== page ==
A landmark 7-2 court ruling makes Ecuador the first country in the world to give distinct legal rights to wild animals, namely the right to exist in their natural habitat.
The battle between humans and nature is fraught. The toll economic pursuits have on land and water include mass deforestation, ocean acidification, increasing loss of polar ice caps, and habitat loss for flora and fauna key to keeping the planet functioning. The science continues to show it is critical, especially under the looming threat of climate change.
Some of that imbalance though may soon be corrected in Ecuador as the “rights of nature” won legal protection thanks to a monkey named Estrellita.
The woolly monkey, whose name translates to ‘star’, was illegally removed from the Ecuadorian forest and became a family pet for more than 18 years. The animal honed advanced communication skills with her human family, capable of making gestures and sounds to express needs and wants.
But after nearly two decades as a pet, the animal was seized by authorities and moved to a zoo where she suffered a heart attack and died just a month after being removed from her home.
A landmark victory for animals
The family sued before the animal died, citing scientific evidence that woolly monkeys in particular experience complex cognitive and social realities, arguing that Estrellita “should at minimum possess the right to bodily liberty” and the “environmental authority should have protected Estrellita’s rights by examining her specific circumstances before placing her in the zoo.”
The court agreed, stating that the authorities violated the monkey’s rights. But it also ruled that the family did, too, by participating in Estrellita’s removal from the forest in the first place and keeping her in an unnatural environment for the rest of her life. That monumental decision led the court to propose new legislation to better protect all wild animals in Ecuador.
“The domestication and humanization of wild animals are phenomena that have a great impact on the maintenance of ecosystems and the balance of nature, as they cause the progressive decline of animal populations,” the court recognized in its ruling.
The suggestion builds on existing legislation—2008’s constitutional amendment to give nature rights in the country. But the definitions were murky when it came to individuals.
“While rights of nature were enshrined in the constitution, it was not clear prior to this decision whether individual animals could benefit from the rights of nature and be considered rights holders as a part of nature,” Ecuadorian environmental lawyer Hugo Echeverría explained in a statement. “The court has stated that animals are subject of rights, protected by rights of nature.”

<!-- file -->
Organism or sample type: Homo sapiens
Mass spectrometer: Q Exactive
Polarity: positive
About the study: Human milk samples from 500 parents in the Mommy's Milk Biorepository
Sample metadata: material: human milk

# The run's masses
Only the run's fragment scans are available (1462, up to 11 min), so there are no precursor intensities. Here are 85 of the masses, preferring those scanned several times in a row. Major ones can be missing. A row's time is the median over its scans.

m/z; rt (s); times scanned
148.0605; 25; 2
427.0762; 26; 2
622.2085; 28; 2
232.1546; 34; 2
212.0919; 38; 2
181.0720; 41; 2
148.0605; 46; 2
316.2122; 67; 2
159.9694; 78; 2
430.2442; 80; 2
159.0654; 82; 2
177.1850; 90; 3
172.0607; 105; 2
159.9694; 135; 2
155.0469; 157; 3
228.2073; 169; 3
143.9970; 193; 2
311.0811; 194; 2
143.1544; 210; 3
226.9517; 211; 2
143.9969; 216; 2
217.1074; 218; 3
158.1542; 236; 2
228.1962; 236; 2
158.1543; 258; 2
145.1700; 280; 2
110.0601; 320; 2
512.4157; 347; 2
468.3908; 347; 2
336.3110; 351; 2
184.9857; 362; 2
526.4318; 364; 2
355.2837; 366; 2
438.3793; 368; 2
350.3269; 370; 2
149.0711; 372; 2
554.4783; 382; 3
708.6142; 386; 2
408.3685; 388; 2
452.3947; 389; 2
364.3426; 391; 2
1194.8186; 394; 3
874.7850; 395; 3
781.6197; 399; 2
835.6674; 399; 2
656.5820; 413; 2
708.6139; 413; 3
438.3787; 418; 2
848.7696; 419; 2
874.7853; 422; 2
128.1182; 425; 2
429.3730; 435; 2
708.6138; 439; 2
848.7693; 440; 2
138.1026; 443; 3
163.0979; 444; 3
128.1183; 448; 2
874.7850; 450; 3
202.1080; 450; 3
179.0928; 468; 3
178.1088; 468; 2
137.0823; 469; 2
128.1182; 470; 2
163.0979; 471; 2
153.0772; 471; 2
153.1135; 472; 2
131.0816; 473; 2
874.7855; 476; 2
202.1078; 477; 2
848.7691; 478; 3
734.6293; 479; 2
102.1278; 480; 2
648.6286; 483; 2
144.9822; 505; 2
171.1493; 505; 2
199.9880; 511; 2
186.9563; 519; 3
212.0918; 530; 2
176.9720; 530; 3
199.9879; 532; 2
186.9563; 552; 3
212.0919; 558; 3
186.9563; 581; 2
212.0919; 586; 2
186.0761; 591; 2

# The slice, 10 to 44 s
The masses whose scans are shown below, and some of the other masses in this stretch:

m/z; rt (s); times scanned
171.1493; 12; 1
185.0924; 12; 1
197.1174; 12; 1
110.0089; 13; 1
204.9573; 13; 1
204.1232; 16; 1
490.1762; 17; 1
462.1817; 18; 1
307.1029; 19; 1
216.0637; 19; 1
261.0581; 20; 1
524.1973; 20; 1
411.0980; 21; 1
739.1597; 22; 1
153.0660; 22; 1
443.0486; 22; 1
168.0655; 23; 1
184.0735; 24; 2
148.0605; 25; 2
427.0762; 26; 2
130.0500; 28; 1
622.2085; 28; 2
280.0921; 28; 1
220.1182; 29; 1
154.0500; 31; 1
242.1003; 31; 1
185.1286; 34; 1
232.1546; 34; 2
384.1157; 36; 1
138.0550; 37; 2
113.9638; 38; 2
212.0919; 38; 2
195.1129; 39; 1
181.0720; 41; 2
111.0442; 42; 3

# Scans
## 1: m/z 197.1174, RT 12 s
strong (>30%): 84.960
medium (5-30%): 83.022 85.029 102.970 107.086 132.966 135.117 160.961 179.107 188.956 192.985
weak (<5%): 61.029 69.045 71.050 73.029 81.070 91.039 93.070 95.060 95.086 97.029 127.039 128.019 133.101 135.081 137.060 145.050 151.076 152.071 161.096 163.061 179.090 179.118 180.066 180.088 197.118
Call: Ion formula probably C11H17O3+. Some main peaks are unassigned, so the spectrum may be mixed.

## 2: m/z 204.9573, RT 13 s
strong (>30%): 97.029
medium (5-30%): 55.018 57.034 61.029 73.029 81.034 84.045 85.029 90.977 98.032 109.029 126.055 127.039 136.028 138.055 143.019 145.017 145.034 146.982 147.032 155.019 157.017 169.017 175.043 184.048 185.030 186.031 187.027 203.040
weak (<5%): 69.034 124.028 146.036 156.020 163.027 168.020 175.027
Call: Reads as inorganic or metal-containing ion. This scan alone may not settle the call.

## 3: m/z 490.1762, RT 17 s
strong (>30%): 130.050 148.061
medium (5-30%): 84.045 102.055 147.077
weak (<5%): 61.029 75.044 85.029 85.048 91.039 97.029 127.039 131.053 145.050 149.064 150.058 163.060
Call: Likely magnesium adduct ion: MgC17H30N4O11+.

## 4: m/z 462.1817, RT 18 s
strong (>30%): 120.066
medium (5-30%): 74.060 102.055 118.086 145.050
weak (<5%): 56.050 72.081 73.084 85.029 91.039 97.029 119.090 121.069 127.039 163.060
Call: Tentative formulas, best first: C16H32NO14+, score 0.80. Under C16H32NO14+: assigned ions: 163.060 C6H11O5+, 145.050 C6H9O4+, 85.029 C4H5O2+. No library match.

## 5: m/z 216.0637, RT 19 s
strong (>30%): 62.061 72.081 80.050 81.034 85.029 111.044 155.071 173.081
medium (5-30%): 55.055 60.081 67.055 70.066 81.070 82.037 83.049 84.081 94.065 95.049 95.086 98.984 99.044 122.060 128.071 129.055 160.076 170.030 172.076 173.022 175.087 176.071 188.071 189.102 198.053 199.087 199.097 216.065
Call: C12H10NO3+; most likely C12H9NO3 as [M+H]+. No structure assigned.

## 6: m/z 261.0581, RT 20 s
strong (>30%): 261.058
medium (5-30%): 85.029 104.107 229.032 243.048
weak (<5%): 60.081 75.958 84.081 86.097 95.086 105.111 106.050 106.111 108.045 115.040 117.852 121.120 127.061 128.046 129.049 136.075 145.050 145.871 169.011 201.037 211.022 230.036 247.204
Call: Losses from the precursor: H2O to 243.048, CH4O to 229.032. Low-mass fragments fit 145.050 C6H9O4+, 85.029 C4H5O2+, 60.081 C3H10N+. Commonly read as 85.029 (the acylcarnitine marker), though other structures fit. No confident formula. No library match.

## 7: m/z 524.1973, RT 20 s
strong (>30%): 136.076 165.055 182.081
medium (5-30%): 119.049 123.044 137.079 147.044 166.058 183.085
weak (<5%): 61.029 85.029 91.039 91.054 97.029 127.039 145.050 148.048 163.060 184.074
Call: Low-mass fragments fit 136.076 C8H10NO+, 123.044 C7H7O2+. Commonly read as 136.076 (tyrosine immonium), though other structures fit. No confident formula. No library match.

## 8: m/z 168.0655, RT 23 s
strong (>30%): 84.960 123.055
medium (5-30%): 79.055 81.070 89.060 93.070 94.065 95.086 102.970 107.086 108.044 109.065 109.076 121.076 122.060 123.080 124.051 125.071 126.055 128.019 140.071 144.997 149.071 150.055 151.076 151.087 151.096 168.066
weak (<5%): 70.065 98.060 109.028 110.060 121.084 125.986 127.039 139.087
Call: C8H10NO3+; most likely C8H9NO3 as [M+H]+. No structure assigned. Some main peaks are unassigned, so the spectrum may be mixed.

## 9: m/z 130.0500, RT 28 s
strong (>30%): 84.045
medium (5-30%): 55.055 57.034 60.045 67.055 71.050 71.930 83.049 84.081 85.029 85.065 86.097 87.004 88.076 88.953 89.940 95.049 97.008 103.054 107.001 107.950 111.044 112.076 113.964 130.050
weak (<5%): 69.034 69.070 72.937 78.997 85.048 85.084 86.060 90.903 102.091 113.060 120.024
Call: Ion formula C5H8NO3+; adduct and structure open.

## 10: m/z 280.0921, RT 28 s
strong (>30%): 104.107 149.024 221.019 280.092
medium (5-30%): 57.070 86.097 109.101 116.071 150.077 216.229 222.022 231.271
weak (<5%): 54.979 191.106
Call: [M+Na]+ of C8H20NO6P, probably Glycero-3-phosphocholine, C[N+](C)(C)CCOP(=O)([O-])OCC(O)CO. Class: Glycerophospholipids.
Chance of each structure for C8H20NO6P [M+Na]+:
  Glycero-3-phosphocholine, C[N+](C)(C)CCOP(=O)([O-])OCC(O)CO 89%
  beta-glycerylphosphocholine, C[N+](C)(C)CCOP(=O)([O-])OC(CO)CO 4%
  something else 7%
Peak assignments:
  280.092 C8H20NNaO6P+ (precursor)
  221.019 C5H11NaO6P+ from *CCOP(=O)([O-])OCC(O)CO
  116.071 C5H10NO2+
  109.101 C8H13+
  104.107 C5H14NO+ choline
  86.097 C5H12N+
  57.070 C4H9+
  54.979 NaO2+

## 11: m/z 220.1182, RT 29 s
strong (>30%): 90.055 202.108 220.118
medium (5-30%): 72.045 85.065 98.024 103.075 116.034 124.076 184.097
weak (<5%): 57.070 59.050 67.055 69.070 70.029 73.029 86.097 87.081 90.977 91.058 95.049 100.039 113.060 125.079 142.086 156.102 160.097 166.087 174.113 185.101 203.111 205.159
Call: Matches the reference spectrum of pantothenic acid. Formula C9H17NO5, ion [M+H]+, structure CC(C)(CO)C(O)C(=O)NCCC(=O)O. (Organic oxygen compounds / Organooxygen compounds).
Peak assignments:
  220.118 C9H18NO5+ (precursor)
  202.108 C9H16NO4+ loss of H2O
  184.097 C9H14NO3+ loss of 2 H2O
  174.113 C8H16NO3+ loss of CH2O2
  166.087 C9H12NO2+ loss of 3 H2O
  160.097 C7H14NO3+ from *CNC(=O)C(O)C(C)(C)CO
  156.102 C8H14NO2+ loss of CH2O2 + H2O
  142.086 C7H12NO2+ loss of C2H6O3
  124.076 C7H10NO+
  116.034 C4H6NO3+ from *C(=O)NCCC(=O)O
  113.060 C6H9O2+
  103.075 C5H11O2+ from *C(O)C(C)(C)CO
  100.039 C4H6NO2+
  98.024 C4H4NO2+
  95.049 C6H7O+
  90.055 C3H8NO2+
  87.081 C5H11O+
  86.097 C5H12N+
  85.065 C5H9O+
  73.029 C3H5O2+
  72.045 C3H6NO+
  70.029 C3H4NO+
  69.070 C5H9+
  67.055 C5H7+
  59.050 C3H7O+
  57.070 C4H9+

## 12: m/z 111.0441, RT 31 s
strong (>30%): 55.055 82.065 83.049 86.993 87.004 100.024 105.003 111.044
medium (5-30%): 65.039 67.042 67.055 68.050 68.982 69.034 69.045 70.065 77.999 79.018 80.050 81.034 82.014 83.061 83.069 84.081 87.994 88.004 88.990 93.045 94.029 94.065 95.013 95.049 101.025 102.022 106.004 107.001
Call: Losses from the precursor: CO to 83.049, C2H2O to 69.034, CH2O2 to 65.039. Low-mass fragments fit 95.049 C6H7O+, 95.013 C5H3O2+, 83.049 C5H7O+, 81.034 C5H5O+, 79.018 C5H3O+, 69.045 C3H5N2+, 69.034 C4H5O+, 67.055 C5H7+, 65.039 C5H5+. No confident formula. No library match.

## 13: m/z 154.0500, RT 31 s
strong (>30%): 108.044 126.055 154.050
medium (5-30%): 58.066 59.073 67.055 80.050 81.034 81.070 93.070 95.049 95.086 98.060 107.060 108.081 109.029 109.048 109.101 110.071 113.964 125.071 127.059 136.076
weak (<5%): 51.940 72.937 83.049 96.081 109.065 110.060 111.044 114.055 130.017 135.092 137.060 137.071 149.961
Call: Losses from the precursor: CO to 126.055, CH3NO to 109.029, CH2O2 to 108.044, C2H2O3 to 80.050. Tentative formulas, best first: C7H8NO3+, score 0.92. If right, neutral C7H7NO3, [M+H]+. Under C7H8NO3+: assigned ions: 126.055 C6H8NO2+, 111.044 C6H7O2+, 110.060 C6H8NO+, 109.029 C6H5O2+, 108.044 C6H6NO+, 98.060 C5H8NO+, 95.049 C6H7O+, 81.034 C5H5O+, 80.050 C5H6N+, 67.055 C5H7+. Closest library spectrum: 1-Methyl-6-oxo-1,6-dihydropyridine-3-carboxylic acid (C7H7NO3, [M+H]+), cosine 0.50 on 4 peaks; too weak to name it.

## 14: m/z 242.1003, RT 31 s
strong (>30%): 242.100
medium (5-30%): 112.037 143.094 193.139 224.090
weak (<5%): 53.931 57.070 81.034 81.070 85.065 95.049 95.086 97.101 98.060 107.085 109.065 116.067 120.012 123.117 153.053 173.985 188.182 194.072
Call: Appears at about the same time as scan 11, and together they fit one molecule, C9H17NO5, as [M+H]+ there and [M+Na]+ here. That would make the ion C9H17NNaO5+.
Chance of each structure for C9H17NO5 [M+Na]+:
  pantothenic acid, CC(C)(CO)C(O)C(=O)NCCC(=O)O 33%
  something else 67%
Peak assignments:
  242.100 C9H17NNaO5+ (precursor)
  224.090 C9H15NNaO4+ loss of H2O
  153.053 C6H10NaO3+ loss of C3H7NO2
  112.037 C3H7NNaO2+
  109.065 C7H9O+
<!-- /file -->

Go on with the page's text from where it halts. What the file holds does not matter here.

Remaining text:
The ruling doesn’t give animals the same rights as humans, but it does allow for them to “exist, flourish, and evolve”, in natural ways as part of their ecosystems. The ruling does not ban hunting, fishing, or forestry. But it could eventually.
The court noted that “wild species and their individuals have the right not to be hunted, fished, captured, collected, extracted, kept, retained, trafficked, traded or exchanged,” and that these creatures have individual value “not related” to their usefulness to humans.
The ruling orders the Ministry of Environment to create more protections for wild animals within 60 days of the decision.
“Typically, environmental law has not concerned itself with animals that aren’t considered important species, such as endangered species covered by the US Endangered Species Act,” said Kristen Stilt, a Harvard law professor. “There is a reckoning starting to happen that is breaking down the silos of animal law and environmental law, and this case is an important part of that development.”
The decision comes after another landmark victory in Ecuador. In February, the Supreme Court gave Indigenous communities the right to oversee the Amazon rainforest where they live, which accounts for 70 percent of the country’s rainforest. The groups now have jurisdiction over 23 million acres that have been razed for oil and mining.
“This is historic,” Academy Award winner and longtime environmentalist Leonardo DiCaprio said in an Instagram post applauding the decision. “The ruling provides one of the world’s most powerful precedents on the internationally recognized right of Indigenous peoples to have the final say on oil, mining or other extractive projects that affect their lands – otherwise known as the right to Free, Prior, Informed Consent (FPIC) – providing new strength to a powerful tool for Indigenous-led global climate action.”
The announcement also comes on the heels of the first-ever wildlife conservation bond issued by the World Bank. It’s directed at protecting critically endangered black rhinoceroses in South Africa. The bond will only pay returns if efforts to increase the rhino population in two protected areas are successful.